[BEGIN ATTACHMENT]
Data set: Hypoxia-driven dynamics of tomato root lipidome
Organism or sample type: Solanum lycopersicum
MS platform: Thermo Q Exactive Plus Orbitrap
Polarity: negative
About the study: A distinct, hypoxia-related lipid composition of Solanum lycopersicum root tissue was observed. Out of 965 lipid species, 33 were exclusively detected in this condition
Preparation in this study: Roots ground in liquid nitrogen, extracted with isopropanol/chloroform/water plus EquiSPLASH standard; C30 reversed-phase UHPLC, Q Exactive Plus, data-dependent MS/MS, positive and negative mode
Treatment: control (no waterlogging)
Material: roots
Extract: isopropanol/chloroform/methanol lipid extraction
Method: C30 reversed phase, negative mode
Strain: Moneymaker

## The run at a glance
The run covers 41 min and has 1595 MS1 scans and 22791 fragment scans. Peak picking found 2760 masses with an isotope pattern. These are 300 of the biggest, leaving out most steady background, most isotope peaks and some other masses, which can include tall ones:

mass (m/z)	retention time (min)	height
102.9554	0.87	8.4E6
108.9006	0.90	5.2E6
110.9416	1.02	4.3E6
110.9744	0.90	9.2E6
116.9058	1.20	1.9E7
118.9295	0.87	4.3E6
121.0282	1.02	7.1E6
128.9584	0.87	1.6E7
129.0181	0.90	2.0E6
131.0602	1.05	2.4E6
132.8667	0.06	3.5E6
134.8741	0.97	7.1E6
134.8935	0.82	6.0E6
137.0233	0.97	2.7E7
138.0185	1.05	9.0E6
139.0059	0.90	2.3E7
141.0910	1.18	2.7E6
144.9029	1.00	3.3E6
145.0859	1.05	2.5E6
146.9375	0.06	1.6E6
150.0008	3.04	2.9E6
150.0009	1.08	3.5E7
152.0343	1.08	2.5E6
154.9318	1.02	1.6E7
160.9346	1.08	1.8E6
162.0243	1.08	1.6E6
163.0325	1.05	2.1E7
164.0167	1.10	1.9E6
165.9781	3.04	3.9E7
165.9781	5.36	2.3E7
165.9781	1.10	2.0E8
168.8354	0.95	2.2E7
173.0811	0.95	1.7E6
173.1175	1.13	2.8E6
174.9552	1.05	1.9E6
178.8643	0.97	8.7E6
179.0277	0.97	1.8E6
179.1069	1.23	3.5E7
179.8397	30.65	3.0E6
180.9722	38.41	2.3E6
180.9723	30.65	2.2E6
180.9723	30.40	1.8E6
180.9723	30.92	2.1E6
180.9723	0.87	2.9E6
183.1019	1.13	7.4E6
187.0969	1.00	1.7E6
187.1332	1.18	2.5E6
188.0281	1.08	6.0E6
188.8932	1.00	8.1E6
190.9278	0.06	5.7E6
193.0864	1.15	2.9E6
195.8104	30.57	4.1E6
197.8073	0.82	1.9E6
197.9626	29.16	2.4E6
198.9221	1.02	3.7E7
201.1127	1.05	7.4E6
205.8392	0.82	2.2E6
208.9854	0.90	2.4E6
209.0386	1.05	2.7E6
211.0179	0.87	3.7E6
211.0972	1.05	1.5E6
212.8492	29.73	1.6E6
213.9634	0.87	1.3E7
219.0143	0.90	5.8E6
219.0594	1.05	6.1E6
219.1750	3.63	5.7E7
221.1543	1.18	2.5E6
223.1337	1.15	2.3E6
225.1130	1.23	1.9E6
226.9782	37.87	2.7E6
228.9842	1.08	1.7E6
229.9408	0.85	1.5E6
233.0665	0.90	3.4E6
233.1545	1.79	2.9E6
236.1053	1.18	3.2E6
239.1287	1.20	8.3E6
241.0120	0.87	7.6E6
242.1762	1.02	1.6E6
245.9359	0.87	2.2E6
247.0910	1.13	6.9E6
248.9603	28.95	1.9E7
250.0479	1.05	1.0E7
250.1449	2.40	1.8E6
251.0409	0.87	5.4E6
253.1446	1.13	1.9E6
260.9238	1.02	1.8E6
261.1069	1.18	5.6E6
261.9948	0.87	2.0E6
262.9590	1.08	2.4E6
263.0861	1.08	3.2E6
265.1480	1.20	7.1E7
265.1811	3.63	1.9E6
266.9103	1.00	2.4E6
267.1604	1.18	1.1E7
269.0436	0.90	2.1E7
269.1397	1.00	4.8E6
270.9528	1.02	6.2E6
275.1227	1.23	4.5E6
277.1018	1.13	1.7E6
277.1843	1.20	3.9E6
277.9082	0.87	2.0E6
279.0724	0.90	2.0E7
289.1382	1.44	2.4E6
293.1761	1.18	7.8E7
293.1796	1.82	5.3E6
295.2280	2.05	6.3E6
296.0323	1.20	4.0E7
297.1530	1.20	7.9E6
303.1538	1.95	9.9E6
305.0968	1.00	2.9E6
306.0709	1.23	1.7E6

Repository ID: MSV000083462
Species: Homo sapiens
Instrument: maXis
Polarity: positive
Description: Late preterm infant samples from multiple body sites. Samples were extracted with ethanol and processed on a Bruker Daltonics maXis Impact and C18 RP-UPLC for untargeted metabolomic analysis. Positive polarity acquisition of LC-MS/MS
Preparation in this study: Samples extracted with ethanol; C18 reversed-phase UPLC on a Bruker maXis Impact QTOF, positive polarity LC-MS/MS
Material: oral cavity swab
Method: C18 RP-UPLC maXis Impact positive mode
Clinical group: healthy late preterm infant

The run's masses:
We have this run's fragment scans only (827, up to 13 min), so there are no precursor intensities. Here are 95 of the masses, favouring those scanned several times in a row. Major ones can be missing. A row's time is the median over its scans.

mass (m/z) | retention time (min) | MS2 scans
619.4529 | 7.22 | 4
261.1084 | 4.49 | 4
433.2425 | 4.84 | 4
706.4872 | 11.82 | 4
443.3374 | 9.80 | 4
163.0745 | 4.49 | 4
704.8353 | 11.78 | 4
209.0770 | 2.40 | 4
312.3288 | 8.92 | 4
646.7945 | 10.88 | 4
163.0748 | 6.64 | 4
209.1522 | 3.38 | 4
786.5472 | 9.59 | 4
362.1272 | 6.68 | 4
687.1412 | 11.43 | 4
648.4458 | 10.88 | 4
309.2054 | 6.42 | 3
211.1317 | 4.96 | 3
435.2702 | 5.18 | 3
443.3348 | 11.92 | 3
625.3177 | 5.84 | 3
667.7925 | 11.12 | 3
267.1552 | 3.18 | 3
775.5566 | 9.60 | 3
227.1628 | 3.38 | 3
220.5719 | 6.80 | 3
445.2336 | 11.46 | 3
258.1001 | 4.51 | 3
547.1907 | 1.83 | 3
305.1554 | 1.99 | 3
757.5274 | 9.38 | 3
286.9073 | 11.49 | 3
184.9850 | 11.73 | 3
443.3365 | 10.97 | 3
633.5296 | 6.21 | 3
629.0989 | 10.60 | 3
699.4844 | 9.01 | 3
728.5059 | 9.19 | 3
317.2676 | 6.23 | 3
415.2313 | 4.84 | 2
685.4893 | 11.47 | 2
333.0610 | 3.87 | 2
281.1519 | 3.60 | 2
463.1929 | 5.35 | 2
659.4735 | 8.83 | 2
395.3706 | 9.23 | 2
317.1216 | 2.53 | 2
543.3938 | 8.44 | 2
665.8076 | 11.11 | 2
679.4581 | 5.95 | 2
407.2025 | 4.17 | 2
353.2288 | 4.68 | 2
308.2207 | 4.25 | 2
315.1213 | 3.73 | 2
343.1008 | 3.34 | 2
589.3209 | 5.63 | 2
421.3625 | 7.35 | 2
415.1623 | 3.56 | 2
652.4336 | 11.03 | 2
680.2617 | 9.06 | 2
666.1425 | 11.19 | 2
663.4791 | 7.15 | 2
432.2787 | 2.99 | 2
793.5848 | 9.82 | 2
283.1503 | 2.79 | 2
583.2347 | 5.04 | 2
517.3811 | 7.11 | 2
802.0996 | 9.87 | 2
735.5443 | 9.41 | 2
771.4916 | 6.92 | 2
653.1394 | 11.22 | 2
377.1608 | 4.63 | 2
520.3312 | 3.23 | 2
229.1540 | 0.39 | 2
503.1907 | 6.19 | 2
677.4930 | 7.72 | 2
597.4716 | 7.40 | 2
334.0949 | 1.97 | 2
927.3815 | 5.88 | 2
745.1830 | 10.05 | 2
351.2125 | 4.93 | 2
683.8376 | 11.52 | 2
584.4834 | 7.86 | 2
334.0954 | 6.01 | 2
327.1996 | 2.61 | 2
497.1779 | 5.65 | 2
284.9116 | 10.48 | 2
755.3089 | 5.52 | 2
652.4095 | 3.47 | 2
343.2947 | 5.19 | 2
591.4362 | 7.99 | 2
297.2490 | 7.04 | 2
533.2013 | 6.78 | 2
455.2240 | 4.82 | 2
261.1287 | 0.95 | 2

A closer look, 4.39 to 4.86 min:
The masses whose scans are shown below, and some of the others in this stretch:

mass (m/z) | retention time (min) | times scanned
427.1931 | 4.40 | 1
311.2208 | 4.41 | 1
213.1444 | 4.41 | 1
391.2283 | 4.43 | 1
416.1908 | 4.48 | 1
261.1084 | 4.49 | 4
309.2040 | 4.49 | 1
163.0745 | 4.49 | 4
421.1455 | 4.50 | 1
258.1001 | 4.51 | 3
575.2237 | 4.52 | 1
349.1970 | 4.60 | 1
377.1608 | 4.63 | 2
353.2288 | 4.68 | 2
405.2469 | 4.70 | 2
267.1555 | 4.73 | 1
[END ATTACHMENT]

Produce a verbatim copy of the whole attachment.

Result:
Data set: Hypoxia-driven dynamics of tomato root lipidome
Organism or sample type: Solanum lycopersicum
MS platform: Thermo Q Exactive Plus Orbitrap
Polarity: negative
About the study: A distinct, hypoxia-related lipid composition of Solanum lycopersicum root tissue was observed. Out of 965 lipid species, 33 were exclusively detected in this condition
Preparation in this study: Roots ground in liquid nitrogen, extracted with isopropanol/chloroform/water plus EquiSPLASH standard; C30 reversed-phase UHPLC, Q Exactive Plus, data-dependent MS/MS, positive and negative mode
Treatment: control (no waterlogging)
Material: roots
Extract: isopropanol/chloroform/methanol lipid extraction
Method: C30 reversed phase, negative mode
Strain: Moneymaker

## The run at a glance
The run covers 41 min and has 1595 MS1 scans and 22791 fragment scans. Peak picking found 2760 masses with an isotope pattern. These are 300 of the biggest, leaving out most steady background, most isotope peaks and some other masses, which can include tall ones:

mass (m/z)	retention time (min)	height
102.9554	0.87	8.4E6
108.9006	0.90	5.2E6
110.9416	1.02	4.3E6
110.9744	0.90	9.2E6
116.9058	1.20	1.9E7
118.9295	0.87	4.3E6
121.0282	1.02	7.1E6
128.9584	0.87	1.6E7
129.0181	0.90	2.0E6
131.0602	1.05	2.4E6
132.8667	0.06	3.5E6
134.8741	0.97	7.1E6
134.8935	0.82	6.0E6
137.0233	0.97	2.7E7
138.0185	1.05	9.0E6
139.0059	0.90	2.3E7
141.0910	1.18	2.7E6
144.9029	1.00	3.3E6
145.0859	1.05	2.5E6
146.9375	0.06	1.6E6
150.0008	3.04	2.9E6
150.0009	1.08	3.5E7
152.0343	1.08	2.5E6
154.9318	1.02	1.6E7
160.9346	1.08	1.8E6
162.0243	1.08	1.6E6
163.0325	1.05	2.1E7
164.0167	1.10	1.9E6
165.9781	3.04	3.9E7
165.9781	5.36	2.3E7
165.9781	1.10	2.0E8
168.8354	0.95	2.2E7
173.0811	0.95	1.7E6
173.1175	1.13	2.8E6
174.9552	1.05	1.9E6
178.8643	0.97	8.7E6
179.0277	0.97	1.8E6
179.1069	1.23	3.5E7
179.8397	30.65	3.0E6
180.9722	38.41	2.3E6
180.9723	30.65	2.2E6
180.9723	30.40	1.8E6
180.9723	30.92	2.1E6
180.9723	0.87	2.9E6
183.1019	1.13	7.4E6
187.0969	1.00	1.7E6
187.1332	1.18	2.5E6
188.0281	1.08	6.0E6
188.8932	1.00	8.1E6
190.9278	0.06	5.7E6
193.0864	1.15	2.9E6
195.8104	30.57	4.1E6
197.8073	0.82	1.9E6
197.9626	29.16	2.4E6
198.9221	1.02	3.7E7
201.1127	1.05	7.4E6
205.8392	0.82	2.2E6
208.9854	0.90	2.4E6
209.0386	1.05	2.7E6
211.0179	0.87	3.7E6
211.0972	1.05	1.5E6
212.8492	29.73	1.6E6
213.9634	0.87	1.3E7
219.0143	0.90	5.8E6
219.0594	1.05	6.1E6
219.1750	3.63	5.7E7
221.1543	1.18	2.5E6
223.1337	1.15	2.3E6
225.1130	1.23	1.9E6
226.9782	37.87	2.7E6
228.9842	1.08	1.7E6
229.9408	0.85	1.5E6
233.0665	0.90	3.4E6
233.1545	1.79	2.9E6
236.1053	1.18	3.2E6
239.1287	1.20	8.3E6
241.0120	0.87	7.6E6
242.1762	1.02	1.6E6
245.9359	0.87	2.2E6
247.0910	1.13	6.9E6
248.9603	28.95	1.9E7
250.0479	1.05	1.0E7
250.1449	2.40	1.8E6
251.0409	0.87	5.4E6
253.1446	1.13	1.9E6
260.9238	1.02	1.8E6
261.1069	1.18	5.6E6
261.9948	0.87	2.0E6
262.9590	1.08	2.4E6
263.0861	1.08	3.2E6
265.1480	1.20	7.1E7
265.1811	3.63	1.9E6
266.9103	1.00	2.4E6
267.1604	1.18	1.1E7
269.0436	0.90	2.1E7
269.1397	1.00	4.8E6
270.9528	1.02	6.2E6
275.1227	1.23	4.5E6
277.1018	1.13	1.7E6
277.1843	1.20	3.9E6
277.9082	0.87	2.0E6
279.0724	0.90	2.0E7
289.1382	1.44	2.4E6
293.1761	1.18	7.8E7
293.1796	1.82	5.3E6
295.2280	2.05	6.3E6
296.0323	1.20	4.0E7
297.1530	1.20	7.9E6
303.1538	1.95	9.9E6
305.0968	1.00	2.9E6
306.0709	1.23	1.7E6

Repository ID: MSV000083462
Species: Homo sapiens
Instrument: maXis
Polarity: positive
Description: Late preterm infant samples from multiple body sites. Samples were extracted with ethanol and processed on a Bruker Daltonics maXis Impact and C18 RP-UPLC for untargeted metabolomic analysis. Positive polarity acquisition of LC-MS/MS
Preparation in this study: Samples extracted with ethanol; C18 reversed-phase UPLC on a Bruker maXis Impact QTOF, positive polarity LC-MS/MS
Material: oral cavity swab
Method: C18 RP-UPLC maXis Impact positive mode
Clinical group: healthy late preterm infant

The run's masses:
We have this run's fragment scans only (827, up to 13 min), so there are no precursor intensities. Here are 95 of the masses, favouring those scanned several times in a row. Major ones can be missing. A row's time is the median over its scans.

mass (m/z) | retention time (min) | MS2 scans
619.4529 | 7.22 | 4
261.1084 | 4.49 | 4
433.2425 | 4.84 | 4
706.4872 | 11.82 | 4
443.3374 | 9.80 | 4
163.0745 | 4.49 | 4
704.8353 | 11.78 | 4
209.0770 | 2.40 | 4
312.3288 | 8.92 | 4
646.7945 | 10.88 | 4
163.0748 | 6.64 | 4
209.1522 | 3.38 | 4
786.5472 | 9.59 | 4
362.1272 | 6.68 | 4
687.1412 | 11.43 | 4
648.4458 | 10.88 | 4
309.2054 | 6.42 | 3
211.1317 | 4.96 | 3
435.2702 | 5.18 | 3
443.3348 | 11.92 | 3
625.3177 | 5.84 | 3
667.7925 | 11.12 | 3
267.1552 | 3.18 | 3
775.5566 | 9.60 | 3
227.1628 | 3.38 | 3
220.5719 | 6.80 | 3
445.2336 | 11.46 | 3
258.1001 | 4.51 | 3
547.1907 | 1.83 | 3
305.1554 | 1.99 | 3
757.5274 | 9.38 | 3
286.9073 | 11.49 | 3
184.9850 | 11.73 | 3
443.3365 | 10.97 | 3
633.5296 | 6.21 | 3
629.0989 | 10.60 | 3
699.4844 | 9.01 | 3
728.5059 | 9.19 | 3
317.2676 | 6.23 | 3
415.2313 | 4.84 | 2
685.4893 | 11.47 | 2
333.0610 | 3.87 | 2
281.1519 | 3.60 | 2
463.1929 | 5.35 | 2
659.4735 | 8.83 | 2
395.3706 | 9.23 | 2
317.1216 | 2.53 | 2
543.3938 | 8.44 | 2
665.8076 | 11.11 | 2
679.4581 | 5.95 | 2
407.2025 | 4.17 | 2
353.2288 | 4.68 | 2
308.2207 | 4.25 | 2
315.1213 | 3.73 | 2
343.1008 | 3.34 | 2
589.3209 | 5.63 | 2
421.3625 | 7.35 | 2
415.1623 | 3.56 | 2
652.4336 | 11.03 | 2
680.2617 | 9.06 | 2
666.1425 | 11.19 | 2
663.4791 | 7.15 | 2
432.2787 | 2.99 | 2
793.5848 | 9.82 | 2
283.1503 | 2.79 | 2
583.2347 | 5.04 | 2
517.3811 | 7.11 | 2
802.0996 | 9.87 | 2
735.5443 | 9.41 | 2
771.4916 | 6.92 | 2
653.1394 | 11.22 | 2
377.1608 | 4.63 | 2
520.3312 | 3.23 | 2
229.1540 | 0.39 | 2
503.1907 | 6.19 | 2
677.4930 | 7.72 | 2
597.4716 | 7.40 | 2
334.0949 | 1.97 | 2
927.3815 | 5.88 | 2
745.1830 | 10.05 | 2
351.2125 | 4.93 | 2
683.8376 | 11.52 | 2
584.4834 | 7.86 | 2
334.0954 | 6.01 | 2
327.1996 | 2.61 | 2
497.1779 | 5.65 | 2
284.9116 | 10.48 | 2
755.3089 | 5.52 | 2
652.4095 | 3.47 | 2
343.2947 | 5.19 | 2
591.4362 | 7.99 | 2
297.2490 | 7.04 | 2
533.2013 | 6.78 | 2
455.2240 | 4.82 | 2
261.1287 | 0.95 | 2

A closer look, 4.39 to 4.86 min:
The masses whose scans are shown below, and some of the others in this stretch:

mass (m/z) | retention time (min) | times scanned
427.1931 | 4.40 | 1
311.2208 | 4.41 | 1
213.1444 | 4.41 | 1
391.2283 | 4.43 | 1
416.1908 | 4.48 | 1
261.1084 | 4.49 | 4
309.2040 | 4.49 | 1
163.0745 | 4.49 | 4
421.1455 | 4.50 | 1
258.1001 | 4.51 | 3
575.2237 | 4.52 | 1
349.1970 | 4.60 | 1
377.1608 | 4.63 | 2
353.2288 | 4.68 | 2
405.2469 | 4.70 | 2
267.1555 | 4.73 | 1